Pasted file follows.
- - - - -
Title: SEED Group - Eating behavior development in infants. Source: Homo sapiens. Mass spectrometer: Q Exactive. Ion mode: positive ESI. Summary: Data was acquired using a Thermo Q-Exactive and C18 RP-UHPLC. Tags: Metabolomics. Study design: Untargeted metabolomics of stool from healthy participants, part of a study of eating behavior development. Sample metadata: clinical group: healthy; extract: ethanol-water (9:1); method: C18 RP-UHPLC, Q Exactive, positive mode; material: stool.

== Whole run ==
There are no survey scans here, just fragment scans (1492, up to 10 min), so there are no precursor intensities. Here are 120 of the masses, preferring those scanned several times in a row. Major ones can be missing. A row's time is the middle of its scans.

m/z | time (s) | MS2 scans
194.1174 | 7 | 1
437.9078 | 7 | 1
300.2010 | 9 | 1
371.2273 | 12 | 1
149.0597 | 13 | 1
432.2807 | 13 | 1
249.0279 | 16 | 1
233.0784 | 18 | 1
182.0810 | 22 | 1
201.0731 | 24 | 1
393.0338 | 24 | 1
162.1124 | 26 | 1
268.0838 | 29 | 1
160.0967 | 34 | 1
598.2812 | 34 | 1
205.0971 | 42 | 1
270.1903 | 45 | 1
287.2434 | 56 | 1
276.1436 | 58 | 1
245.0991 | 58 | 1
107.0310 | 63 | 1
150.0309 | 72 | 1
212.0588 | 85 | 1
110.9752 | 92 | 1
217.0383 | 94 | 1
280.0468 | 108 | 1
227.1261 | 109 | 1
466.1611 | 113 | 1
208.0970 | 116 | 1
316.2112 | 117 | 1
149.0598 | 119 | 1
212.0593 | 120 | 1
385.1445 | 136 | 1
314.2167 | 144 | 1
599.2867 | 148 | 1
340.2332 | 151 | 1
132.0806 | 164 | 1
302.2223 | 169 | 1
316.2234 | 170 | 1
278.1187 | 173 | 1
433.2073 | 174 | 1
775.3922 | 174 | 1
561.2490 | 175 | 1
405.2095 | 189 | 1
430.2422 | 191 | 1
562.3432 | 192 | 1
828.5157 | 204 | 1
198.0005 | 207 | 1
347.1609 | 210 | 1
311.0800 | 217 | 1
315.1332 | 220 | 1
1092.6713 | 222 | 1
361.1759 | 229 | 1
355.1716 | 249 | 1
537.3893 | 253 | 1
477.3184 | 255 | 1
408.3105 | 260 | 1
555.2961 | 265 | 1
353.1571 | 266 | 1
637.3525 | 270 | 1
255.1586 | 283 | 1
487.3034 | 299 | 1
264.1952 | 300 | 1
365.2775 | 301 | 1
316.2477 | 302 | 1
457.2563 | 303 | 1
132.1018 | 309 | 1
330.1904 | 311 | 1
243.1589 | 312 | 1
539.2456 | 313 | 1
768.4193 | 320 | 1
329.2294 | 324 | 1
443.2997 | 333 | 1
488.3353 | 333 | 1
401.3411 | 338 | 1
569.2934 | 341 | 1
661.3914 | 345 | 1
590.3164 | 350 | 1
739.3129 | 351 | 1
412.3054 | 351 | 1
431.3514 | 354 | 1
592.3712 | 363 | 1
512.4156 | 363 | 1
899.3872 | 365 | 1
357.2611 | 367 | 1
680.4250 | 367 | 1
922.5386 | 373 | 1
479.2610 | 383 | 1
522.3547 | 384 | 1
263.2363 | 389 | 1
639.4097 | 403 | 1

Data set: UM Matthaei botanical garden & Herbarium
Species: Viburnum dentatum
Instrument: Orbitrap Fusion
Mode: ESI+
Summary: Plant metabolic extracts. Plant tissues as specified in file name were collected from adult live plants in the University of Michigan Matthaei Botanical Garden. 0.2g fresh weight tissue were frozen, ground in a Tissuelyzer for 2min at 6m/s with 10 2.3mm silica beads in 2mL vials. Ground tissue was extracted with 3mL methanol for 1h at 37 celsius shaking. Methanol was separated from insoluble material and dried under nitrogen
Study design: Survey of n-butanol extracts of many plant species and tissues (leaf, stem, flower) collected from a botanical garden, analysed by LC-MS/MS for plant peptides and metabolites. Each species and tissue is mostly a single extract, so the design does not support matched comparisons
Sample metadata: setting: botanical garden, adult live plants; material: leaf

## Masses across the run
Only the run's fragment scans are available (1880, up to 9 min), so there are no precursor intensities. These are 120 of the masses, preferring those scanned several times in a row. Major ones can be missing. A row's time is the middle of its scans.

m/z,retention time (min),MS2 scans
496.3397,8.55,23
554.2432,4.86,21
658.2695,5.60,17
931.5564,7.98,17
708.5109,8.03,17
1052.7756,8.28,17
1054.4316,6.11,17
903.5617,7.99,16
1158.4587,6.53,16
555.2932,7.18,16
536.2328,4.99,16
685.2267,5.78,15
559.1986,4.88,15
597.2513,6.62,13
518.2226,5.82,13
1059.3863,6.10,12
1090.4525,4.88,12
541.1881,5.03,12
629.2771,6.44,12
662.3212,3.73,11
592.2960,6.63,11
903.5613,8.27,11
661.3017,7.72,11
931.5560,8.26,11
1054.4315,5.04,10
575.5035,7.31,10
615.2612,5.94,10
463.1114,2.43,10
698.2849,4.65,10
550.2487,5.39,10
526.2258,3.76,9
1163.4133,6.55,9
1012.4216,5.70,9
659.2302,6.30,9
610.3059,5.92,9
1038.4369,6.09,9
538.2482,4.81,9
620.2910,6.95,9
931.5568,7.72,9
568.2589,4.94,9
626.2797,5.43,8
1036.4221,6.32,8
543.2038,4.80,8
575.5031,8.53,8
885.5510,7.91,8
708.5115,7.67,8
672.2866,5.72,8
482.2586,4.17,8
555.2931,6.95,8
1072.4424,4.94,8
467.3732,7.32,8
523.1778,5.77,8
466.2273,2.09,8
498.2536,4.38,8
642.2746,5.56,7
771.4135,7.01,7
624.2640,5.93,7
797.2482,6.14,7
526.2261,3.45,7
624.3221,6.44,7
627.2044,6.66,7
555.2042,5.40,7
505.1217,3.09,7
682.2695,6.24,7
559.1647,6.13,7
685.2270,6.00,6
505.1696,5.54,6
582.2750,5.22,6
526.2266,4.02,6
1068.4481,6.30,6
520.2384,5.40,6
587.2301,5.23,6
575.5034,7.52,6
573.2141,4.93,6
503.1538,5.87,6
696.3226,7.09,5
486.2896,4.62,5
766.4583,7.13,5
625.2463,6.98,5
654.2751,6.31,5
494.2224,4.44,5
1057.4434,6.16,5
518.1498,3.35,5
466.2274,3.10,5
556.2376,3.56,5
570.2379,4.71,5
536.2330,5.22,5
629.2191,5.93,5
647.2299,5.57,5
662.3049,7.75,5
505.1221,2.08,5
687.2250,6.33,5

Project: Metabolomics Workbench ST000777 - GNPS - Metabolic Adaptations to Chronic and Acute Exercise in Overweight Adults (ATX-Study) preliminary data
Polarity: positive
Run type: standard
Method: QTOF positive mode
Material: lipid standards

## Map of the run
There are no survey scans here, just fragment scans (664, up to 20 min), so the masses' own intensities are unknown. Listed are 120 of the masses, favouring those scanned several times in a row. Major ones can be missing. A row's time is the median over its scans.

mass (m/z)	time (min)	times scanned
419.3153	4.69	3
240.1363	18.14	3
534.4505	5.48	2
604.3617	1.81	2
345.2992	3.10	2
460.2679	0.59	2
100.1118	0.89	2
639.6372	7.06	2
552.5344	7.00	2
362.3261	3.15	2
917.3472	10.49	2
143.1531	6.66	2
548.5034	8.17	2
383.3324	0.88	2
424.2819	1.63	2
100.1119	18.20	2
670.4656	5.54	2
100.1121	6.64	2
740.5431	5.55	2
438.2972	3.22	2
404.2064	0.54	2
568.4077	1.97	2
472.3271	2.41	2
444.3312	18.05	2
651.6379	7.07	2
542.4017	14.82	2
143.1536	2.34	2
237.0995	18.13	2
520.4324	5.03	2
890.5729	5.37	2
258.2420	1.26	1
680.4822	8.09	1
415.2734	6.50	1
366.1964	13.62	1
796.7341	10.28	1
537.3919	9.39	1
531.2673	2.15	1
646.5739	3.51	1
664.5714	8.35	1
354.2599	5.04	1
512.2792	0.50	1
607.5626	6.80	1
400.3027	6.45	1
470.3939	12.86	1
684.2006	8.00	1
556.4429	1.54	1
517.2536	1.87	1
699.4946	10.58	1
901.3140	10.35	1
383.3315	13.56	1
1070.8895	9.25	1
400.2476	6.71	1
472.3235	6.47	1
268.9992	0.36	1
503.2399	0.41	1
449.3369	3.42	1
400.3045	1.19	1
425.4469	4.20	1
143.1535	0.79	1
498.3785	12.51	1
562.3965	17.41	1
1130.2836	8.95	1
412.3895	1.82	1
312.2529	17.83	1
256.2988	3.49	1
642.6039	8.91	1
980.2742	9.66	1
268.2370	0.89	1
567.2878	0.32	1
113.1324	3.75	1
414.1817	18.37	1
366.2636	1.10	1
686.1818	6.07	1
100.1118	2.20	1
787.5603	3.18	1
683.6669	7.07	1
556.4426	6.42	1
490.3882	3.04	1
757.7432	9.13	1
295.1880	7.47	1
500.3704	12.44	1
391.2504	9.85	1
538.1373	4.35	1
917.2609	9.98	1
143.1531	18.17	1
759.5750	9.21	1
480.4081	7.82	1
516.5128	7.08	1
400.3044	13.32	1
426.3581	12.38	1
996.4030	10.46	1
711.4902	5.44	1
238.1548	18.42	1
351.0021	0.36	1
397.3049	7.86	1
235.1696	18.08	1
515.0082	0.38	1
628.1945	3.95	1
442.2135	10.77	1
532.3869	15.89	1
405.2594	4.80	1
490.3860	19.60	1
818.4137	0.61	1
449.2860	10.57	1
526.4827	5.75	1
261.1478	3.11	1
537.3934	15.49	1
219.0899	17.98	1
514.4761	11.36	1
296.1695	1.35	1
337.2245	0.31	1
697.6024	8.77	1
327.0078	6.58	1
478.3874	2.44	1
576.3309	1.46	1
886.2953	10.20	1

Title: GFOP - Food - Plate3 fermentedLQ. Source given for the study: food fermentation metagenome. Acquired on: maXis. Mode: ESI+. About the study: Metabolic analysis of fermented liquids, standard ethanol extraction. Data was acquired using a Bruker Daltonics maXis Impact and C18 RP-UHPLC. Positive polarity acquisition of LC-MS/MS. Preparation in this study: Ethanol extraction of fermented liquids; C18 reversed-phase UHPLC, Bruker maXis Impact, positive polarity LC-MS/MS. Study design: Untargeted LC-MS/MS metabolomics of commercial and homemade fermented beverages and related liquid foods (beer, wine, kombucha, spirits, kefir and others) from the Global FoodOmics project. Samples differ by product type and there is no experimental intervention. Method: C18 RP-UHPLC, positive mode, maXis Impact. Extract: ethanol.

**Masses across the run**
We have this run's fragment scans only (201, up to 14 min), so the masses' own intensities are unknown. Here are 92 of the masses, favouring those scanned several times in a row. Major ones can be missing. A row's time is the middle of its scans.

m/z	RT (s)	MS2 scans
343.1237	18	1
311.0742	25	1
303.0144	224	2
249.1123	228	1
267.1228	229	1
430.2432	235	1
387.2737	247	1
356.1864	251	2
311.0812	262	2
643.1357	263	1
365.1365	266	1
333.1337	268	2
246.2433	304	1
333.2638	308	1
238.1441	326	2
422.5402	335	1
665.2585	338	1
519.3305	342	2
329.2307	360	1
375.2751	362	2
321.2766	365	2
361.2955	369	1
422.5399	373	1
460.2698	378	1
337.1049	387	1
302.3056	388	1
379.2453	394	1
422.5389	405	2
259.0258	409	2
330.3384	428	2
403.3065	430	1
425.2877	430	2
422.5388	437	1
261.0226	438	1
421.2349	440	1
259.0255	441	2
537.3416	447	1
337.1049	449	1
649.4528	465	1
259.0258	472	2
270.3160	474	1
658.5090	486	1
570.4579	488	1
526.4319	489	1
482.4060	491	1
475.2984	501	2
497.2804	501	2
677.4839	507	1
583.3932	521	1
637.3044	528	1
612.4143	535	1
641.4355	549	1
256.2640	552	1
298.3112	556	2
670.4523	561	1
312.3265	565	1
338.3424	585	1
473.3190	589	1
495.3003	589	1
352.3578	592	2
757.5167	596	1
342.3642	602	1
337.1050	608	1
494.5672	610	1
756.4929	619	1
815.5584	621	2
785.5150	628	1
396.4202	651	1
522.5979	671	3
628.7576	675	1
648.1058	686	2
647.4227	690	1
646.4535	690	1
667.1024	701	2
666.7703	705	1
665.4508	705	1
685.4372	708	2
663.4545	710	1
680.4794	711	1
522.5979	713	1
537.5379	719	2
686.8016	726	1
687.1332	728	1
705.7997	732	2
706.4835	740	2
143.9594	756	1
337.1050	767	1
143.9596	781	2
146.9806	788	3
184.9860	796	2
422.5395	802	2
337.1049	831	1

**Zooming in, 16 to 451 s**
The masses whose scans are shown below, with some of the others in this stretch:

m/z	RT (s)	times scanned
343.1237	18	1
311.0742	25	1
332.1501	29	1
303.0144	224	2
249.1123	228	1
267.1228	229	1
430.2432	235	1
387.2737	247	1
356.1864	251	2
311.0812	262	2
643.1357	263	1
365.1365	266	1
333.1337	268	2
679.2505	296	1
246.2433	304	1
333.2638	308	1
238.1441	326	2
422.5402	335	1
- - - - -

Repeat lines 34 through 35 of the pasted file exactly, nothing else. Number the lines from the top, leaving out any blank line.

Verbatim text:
316.2112 | 117 | 1
149.0598 | 119 | 1